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When They Make It & Hate It.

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The Plan? Security, for Those Who Make It.

The Reality? Nausea, When They Make It & Hate It.



Most lawyers do not go to the huge firms. It makes sense, then, to back up and look at a different kind of attrition. What happens to the 361 people, out of every 1,000 LSAT-takers, who become full-time lawyers of any type?

There are two ways to answer that question. One is to give you some more statistics, which to do first, and the other is then to tell you some stories. In talking about the statistics, remember this: I do not have 361 actual names, but these statistics are built on real lives, and for that reason I will talk about them in actual terms - that is, not about what might happen to such people, but about what actually is happening.

1. The Numbers Tell the Story

I'm not here just to hand out bad news. Please remember, as I fork over the negative statistics, that there are a large number of people to whom the dark side does not apply.

Having said that, about one-third of our 361 lawyers (32 percent, or 116) would think twice before deciding to become lawyers, if they had it to do over again, and another 5 percent (18) absolutely would not choose law again. A full 42 percent (152) have seriously considered leaving law.

It is less certain how many actually do leave the law, or when they do so. On the question of "when," the studies all show young lawyers to be the least happy, so I assume that most of those who quit do so sooner rather than later. And on the question of "how many," estimates (excluding those who've died) range from 6 percent379 to 15 percent380 and up. For matter, it is difficult even to know what is meant by "leaving the law." Do lawyers continue to count as lawyers, for these purposes, if they become paralegals? How about if they do part-time legal work while supporting them in some other way.

I have not found good statistics on this. If you'll pardon me for taking the middle ground, though, I will proceed on the assumption mat, by this point, of the 361 people who became attorneys, 10 percent (36) have turned to something other than the full-time practice of law, leaving us with 325 fall-timers.

Of those 325, 25 percent (81) plan to change jobs in the next two years; 41 percent (133) have changed jobs within two years of graduation; and 51 percent (166) answer "undecided" or "no" when asked whether they plan to stay in their current jobs for long.383

About 26 percent (85) of our 325 lawyers have tried cocaine. Five percent (16) are problem drinkers who also suffer from "statistically significant elevated levels of depression," a combination that is "highly predictive of suicide attempts and relapses," and another 27 percent (88) are divided, nearly evenly, into either problem drinking or depression, but not both. Under the applicable definition, most of the "depressed" ones are having suicidal thoughts. There is no data on attorney suicides, but experts have observed that attorneys' typical isolation could be expected to encourage them to act on those ideas. I remind you, these are people who started law school with approximately the same level of depression as the average American.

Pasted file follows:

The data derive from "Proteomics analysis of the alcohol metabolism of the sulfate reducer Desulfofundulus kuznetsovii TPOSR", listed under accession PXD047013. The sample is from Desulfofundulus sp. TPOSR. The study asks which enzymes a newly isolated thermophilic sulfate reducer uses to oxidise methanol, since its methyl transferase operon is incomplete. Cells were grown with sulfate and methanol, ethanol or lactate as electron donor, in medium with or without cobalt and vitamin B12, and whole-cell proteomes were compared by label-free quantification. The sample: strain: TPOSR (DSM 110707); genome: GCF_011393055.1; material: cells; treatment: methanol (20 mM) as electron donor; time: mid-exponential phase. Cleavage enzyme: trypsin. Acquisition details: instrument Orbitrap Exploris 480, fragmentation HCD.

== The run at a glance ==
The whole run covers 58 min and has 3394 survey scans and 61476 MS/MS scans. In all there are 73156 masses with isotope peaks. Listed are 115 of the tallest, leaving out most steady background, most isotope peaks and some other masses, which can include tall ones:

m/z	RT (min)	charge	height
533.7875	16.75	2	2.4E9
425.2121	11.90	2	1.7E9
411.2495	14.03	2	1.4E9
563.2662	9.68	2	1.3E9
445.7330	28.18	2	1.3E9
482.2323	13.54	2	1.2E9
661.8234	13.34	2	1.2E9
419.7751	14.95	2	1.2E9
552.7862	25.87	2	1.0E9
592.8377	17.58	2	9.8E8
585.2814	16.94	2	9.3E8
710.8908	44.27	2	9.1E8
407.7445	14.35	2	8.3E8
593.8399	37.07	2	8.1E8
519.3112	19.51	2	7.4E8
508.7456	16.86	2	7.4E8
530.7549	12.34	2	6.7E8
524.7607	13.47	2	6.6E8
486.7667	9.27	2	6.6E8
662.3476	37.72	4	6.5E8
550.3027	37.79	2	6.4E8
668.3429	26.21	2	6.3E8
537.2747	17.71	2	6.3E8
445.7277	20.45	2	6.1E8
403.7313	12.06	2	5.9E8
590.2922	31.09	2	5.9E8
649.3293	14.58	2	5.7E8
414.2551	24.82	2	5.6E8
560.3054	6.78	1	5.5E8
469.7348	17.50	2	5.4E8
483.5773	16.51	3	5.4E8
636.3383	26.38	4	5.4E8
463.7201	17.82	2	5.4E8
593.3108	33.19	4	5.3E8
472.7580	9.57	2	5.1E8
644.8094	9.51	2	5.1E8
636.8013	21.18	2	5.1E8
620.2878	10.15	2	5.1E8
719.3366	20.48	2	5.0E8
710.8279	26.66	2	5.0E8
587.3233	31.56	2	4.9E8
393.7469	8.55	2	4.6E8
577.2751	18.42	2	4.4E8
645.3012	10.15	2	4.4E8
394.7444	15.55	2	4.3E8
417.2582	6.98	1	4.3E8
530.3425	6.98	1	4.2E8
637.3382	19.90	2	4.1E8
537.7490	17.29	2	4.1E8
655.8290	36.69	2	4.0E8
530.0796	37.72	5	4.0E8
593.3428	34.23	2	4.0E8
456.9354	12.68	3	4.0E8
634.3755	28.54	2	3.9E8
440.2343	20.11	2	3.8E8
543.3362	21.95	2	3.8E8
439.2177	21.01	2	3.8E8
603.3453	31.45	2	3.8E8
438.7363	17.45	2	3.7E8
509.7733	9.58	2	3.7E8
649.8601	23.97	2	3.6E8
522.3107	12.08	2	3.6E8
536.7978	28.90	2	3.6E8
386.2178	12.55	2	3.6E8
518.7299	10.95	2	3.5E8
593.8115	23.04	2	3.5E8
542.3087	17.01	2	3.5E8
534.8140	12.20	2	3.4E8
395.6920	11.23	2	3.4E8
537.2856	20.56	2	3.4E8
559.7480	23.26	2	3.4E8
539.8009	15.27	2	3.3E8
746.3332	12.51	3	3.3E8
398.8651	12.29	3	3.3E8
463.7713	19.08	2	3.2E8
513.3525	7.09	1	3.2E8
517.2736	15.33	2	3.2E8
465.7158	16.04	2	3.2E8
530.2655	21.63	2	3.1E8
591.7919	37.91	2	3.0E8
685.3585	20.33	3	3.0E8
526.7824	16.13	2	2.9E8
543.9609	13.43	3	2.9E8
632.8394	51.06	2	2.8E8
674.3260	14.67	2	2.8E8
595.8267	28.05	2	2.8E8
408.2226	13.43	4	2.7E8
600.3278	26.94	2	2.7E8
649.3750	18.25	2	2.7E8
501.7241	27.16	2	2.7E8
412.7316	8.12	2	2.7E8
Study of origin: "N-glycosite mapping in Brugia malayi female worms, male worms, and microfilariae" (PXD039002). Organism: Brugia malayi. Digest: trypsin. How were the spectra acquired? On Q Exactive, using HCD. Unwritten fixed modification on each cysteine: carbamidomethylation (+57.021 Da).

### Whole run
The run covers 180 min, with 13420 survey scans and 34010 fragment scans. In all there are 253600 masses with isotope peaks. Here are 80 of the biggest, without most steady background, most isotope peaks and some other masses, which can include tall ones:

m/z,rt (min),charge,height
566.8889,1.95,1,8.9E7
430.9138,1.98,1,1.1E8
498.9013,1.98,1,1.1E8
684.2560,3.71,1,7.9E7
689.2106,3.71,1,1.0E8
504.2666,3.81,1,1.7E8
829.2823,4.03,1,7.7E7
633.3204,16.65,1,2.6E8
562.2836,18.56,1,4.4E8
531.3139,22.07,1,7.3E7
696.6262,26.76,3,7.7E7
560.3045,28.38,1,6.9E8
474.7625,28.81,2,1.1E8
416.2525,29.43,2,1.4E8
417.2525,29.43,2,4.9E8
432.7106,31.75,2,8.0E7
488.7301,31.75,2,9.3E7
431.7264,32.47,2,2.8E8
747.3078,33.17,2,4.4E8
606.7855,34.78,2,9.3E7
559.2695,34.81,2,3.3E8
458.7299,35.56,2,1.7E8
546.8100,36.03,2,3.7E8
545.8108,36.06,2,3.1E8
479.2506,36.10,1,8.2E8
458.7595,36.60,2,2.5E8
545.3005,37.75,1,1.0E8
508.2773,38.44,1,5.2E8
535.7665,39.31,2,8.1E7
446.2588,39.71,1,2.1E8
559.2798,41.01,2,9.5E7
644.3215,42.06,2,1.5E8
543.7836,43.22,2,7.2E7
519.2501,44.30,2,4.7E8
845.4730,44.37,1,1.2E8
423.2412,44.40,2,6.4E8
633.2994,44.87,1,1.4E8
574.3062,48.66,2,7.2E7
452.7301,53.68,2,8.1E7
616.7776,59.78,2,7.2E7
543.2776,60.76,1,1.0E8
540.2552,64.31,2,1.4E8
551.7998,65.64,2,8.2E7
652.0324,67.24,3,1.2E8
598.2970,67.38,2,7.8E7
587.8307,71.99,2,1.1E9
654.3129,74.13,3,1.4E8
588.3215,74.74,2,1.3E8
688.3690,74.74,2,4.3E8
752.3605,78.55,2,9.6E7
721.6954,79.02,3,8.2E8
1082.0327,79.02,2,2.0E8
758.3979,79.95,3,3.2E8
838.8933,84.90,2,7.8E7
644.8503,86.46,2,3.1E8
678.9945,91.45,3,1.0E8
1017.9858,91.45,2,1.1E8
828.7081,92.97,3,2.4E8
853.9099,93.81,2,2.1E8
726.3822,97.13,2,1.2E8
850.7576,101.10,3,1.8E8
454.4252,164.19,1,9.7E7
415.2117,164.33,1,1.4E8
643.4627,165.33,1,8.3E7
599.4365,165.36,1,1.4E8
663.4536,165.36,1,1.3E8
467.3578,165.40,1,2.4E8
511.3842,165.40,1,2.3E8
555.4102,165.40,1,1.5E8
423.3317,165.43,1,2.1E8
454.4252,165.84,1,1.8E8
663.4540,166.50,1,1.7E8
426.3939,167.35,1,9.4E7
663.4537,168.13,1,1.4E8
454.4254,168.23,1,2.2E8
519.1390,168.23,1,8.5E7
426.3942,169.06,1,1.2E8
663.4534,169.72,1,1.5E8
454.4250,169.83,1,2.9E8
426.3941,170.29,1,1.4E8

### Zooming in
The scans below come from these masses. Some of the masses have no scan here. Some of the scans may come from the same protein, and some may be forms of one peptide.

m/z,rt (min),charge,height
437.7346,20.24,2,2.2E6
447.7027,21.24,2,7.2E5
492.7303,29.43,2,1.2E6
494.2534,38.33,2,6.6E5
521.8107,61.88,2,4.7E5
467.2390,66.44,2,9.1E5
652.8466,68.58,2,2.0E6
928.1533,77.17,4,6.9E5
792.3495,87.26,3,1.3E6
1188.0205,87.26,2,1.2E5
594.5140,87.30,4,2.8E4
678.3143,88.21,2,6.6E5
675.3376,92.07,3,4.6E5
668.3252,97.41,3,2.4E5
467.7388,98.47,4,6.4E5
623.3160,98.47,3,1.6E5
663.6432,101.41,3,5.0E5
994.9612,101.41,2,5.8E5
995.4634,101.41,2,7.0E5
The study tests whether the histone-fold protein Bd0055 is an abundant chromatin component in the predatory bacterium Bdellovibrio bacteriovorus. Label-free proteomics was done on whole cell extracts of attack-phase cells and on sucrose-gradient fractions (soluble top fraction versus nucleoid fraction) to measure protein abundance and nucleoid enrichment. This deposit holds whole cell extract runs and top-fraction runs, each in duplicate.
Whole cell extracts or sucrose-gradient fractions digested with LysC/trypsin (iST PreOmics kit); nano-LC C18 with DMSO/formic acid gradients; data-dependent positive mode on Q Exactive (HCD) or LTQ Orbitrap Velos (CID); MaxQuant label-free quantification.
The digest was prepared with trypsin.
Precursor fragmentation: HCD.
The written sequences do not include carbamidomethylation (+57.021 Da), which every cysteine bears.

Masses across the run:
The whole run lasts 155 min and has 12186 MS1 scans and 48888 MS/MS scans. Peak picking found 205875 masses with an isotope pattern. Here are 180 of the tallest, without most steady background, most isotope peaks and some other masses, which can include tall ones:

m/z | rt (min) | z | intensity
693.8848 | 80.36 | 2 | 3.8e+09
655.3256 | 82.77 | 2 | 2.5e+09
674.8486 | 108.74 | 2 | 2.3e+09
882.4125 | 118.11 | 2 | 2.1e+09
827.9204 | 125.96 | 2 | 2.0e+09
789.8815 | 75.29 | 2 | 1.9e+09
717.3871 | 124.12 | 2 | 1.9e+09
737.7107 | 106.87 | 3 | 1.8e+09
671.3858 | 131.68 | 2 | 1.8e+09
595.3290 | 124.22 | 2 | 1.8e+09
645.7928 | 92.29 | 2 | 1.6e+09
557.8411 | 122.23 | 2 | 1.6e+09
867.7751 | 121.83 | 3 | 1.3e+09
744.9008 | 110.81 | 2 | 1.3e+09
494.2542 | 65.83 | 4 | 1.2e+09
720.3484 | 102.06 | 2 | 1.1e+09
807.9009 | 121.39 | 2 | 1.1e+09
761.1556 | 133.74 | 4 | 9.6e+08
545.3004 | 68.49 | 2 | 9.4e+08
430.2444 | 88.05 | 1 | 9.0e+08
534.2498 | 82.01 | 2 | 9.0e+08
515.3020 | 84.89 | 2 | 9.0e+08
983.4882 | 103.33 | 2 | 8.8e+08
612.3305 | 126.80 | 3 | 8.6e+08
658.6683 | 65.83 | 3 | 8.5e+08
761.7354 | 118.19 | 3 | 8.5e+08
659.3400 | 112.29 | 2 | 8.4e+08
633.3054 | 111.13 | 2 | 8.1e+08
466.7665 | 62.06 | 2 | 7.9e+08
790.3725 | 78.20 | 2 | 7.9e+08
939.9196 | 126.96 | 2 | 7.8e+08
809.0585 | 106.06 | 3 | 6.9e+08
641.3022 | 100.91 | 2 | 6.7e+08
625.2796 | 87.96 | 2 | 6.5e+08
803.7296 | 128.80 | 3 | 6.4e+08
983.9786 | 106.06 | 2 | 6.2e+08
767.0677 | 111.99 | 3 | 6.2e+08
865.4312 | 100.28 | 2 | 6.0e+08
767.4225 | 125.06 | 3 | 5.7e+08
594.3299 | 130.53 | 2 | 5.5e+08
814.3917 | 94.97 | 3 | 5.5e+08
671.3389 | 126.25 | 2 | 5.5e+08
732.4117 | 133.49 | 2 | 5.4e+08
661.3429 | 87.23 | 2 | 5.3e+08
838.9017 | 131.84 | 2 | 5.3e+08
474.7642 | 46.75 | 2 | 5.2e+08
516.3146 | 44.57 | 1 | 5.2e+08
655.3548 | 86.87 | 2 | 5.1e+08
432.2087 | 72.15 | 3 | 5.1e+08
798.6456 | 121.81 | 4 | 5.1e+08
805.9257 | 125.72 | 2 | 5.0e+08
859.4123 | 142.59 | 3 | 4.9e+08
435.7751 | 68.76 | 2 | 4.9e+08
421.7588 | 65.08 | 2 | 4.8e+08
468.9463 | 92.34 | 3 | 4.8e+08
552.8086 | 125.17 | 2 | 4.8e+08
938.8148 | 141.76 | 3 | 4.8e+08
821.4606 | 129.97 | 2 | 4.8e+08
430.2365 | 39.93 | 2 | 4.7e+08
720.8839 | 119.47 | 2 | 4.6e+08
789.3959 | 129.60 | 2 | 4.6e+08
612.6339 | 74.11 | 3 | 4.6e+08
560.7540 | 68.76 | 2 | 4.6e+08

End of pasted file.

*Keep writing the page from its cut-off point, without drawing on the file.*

If our 325 lawyers stay in the law for full 25-year careers, about 24 of them will be disbarred or suspended or will resign from the bar. About 96 malpractice suits will be brought against them. Some of those troubles will result from substance abuse: At least 27 percent - maybe far more - of all cases of attorney discipline involve alcohol abuse, and perhaps 60 percent (36) of lawyers who suffer from substance abuse will be sued for malpractice.388 In one survey of managing partners at Denver law firms, the large majority said that they had worked with at least one partner whose personal problems (especially involving alcohol and marriage) had impaired his/her performance, and that, in more than a third of those cases, the lawyer eventually left the firm.

Figure it out, folks. A good percentage of the people who become lawyers find that it eats them up inside. If you're not sure you'll still be standing when this party ends, you'd be smart to consider a low-commitment preliminary visit as a secretary, maybe, or a paralegal at a law firm.

2. Being There

In the end, no matter where you go, there you are - and you're still a lawyer. The law is not something you step in on the sidewalk and then scrape off your shoe. As you'll see, the law sort of sticks to you, like chewing gum on your bus seat.

I have experience on this point. The first job I took after leaving the practice of law was a position with a major New York legal head hunting - i.e., executive recruiting - firm.

As a headhunter, I found myself trying to fill some interesting positions. For one of them, I got on the phone with important partners from major law firms. At first, they'd treat me like dirt. I'd tell them that, actually, I was looking to fill a spot for an investment banking firm. They'd warm up a bit. Then I'd mention the huge salary and bonus, and, what do you know, they'd suddenly be a lot more eager to meet me. Next thing, they'd be sitting across the table, and I'd be asking them all lands of questions that I had been just dying to ask when I was a lowly associate.

For the most part, head hunting was a sad business. Every day, I'd talk, in person and on the phone, with literally dozens of attorneys at all stages of their careers. Some were young people who'd been in the law for only a year or two. Some were senior associates who were pretty obviously not going to be made partners at their firms and who were facing the fright of the "up-or-out" tradition.
 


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